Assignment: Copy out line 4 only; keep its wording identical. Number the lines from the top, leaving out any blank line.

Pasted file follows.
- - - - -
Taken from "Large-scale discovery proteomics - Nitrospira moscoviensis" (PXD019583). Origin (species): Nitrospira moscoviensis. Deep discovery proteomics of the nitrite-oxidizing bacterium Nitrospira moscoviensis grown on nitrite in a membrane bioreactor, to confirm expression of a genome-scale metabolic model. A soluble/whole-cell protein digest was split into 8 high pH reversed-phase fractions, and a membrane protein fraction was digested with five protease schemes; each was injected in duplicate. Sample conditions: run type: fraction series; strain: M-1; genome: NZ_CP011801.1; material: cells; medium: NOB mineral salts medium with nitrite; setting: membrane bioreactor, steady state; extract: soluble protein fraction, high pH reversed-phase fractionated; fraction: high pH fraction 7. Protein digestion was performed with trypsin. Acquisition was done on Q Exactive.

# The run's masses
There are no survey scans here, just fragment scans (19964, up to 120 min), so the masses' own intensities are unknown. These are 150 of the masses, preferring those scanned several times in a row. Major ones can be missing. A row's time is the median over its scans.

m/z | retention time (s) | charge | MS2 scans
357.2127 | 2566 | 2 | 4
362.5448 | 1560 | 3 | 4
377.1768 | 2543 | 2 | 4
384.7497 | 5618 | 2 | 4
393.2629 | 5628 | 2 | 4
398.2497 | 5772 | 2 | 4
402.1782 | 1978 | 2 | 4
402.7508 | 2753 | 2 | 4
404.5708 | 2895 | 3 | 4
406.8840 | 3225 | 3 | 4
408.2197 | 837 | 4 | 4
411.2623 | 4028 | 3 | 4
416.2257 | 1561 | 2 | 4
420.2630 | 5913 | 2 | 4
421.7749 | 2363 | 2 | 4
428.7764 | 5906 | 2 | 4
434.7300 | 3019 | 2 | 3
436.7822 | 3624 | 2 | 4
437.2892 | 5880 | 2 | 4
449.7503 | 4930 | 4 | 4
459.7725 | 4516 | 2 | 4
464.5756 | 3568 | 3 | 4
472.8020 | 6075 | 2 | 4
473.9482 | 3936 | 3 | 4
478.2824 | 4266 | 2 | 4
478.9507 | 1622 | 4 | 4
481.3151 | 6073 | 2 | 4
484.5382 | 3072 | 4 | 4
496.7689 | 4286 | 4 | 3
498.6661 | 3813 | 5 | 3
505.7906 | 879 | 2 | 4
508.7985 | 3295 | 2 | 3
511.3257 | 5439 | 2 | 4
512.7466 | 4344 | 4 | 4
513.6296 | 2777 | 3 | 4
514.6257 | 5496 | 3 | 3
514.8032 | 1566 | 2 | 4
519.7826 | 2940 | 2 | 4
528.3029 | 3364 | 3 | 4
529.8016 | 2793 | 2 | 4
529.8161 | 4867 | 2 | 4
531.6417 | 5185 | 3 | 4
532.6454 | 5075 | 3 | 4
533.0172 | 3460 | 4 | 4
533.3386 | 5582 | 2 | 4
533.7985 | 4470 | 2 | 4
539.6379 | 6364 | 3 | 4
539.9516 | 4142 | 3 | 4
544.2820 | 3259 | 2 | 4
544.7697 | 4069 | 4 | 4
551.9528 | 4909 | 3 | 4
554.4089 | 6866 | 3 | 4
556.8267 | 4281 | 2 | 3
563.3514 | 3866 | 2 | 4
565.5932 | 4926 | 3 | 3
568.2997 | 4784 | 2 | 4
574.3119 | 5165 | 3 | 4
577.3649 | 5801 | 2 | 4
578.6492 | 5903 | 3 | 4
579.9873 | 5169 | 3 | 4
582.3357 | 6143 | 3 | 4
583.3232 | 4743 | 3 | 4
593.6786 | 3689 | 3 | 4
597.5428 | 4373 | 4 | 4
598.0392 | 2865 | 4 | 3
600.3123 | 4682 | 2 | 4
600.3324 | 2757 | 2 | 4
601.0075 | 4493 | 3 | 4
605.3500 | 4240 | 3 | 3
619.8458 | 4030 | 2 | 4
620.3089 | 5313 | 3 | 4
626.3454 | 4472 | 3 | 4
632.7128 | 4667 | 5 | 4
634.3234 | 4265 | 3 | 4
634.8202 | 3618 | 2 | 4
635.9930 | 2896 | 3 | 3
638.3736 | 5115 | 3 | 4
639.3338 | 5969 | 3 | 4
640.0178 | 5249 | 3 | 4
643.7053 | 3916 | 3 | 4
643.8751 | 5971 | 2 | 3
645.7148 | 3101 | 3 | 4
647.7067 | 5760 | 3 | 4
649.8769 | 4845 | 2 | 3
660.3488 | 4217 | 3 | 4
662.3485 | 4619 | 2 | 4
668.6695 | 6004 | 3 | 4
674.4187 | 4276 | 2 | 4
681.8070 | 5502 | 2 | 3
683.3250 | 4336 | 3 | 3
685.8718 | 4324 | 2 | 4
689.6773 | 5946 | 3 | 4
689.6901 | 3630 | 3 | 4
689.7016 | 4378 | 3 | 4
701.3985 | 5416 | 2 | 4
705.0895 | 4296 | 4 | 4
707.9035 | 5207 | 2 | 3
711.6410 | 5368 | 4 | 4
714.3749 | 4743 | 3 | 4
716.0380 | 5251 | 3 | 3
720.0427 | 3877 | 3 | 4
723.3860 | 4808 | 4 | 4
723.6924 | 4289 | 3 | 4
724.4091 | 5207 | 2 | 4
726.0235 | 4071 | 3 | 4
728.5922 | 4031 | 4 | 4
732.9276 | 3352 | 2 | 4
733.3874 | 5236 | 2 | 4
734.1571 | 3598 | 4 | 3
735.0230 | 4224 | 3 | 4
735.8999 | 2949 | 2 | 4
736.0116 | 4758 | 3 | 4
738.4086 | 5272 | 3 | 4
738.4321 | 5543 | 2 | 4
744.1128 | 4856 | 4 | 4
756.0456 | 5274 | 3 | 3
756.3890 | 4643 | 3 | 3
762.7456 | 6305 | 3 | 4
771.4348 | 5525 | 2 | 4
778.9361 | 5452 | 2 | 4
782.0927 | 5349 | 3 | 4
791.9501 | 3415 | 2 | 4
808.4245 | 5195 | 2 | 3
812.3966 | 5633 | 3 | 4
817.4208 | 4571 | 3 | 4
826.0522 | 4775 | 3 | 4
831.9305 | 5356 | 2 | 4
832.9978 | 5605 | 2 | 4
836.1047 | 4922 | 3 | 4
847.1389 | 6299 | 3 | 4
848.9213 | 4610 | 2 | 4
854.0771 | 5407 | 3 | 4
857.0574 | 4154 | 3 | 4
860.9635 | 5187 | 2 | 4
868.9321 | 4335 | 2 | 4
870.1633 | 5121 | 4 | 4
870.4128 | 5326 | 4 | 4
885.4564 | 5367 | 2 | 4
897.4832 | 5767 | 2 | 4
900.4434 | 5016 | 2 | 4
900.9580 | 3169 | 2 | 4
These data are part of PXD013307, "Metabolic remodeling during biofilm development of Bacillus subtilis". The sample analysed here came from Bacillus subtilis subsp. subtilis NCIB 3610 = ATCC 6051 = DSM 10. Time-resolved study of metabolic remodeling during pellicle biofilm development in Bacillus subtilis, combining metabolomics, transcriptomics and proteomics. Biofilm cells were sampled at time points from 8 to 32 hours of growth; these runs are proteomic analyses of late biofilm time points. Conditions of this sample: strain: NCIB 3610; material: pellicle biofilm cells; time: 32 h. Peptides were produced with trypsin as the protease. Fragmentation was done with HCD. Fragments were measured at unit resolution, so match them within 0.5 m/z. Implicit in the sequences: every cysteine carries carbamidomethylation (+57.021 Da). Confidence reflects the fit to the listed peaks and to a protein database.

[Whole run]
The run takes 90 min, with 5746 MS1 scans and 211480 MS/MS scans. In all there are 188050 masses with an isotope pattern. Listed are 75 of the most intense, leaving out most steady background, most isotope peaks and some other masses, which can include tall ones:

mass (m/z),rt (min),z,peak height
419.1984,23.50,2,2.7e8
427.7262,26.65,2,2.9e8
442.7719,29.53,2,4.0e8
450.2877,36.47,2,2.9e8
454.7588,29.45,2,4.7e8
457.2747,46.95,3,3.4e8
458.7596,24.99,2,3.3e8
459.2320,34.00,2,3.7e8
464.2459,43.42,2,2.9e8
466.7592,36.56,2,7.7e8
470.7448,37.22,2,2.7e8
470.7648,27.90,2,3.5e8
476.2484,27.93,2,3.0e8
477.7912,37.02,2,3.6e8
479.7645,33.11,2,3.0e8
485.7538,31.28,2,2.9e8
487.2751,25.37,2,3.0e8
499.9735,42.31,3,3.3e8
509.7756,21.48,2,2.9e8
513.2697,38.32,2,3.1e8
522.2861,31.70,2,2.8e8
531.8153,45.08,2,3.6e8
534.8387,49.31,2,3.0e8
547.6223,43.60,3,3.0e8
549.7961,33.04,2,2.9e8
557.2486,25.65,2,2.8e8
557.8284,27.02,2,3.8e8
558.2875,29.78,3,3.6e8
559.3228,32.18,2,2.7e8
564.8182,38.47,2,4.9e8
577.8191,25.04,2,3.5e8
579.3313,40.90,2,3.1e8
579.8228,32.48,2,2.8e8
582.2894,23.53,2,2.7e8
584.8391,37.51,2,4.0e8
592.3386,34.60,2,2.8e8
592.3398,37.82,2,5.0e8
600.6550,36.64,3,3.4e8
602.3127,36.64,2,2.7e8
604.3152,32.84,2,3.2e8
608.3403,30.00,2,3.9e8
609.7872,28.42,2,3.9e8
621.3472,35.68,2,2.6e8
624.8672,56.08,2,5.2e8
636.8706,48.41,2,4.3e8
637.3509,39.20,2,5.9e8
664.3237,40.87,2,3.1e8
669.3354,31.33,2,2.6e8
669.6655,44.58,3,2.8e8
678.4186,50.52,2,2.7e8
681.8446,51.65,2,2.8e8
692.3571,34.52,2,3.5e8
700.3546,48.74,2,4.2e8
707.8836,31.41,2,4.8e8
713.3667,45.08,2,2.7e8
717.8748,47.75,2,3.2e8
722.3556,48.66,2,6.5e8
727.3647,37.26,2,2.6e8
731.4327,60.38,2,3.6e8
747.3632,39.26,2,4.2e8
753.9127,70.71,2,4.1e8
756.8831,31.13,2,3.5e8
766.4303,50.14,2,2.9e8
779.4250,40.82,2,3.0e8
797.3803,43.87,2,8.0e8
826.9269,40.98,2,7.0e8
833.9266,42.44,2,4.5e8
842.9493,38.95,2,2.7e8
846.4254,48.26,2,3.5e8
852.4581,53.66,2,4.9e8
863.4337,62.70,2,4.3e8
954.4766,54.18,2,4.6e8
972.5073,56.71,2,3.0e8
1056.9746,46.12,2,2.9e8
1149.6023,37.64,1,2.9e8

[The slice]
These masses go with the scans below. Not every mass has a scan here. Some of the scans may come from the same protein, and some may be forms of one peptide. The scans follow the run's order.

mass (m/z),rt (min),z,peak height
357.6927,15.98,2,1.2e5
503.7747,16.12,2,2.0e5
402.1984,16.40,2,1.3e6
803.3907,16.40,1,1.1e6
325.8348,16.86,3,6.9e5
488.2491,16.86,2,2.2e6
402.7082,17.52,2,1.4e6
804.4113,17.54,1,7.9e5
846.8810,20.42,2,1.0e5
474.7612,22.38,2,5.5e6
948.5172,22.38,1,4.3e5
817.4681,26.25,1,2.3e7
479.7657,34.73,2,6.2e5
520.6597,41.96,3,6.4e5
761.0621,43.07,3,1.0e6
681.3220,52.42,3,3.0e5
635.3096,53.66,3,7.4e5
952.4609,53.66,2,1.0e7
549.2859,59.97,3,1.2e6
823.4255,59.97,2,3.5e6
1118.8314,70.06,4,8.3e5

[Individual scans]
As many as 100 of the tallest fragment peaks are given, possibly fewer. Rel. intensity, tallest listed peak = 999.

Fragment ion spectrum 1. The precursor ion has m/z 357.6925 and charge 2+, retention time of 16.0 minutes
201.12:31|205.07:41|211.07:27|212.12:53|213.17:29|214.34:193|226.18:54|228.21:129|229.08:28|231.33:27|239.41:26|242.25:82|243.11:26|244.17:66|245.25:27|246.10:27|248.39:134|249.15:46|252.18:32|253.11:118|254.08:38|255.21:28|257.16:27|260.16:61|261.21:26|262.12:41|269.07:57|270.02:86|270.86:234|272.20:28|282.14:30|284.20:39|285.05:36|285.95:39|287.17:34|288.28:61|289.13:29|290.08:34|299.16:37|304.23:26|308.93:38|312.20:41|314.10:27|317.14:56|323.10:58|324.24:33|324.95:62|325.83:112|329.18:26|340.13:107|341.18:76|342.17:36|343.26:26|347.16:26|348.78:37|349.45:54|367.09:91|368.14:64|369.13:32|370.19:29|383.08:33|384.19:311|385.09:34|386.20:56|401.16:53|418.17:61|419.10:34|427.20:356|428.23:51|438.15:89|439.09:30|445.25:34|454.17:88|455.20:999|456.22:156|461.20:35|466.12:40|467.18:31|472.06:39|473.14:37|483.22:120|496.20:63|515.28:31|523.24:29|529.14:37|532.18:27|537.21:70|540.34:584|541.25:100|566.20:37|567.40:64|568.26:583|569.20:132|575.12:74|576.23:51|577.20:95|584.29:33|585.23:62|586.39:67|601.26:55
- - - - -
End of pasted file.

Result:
m/z | retention time (s) | charge | MS2 scans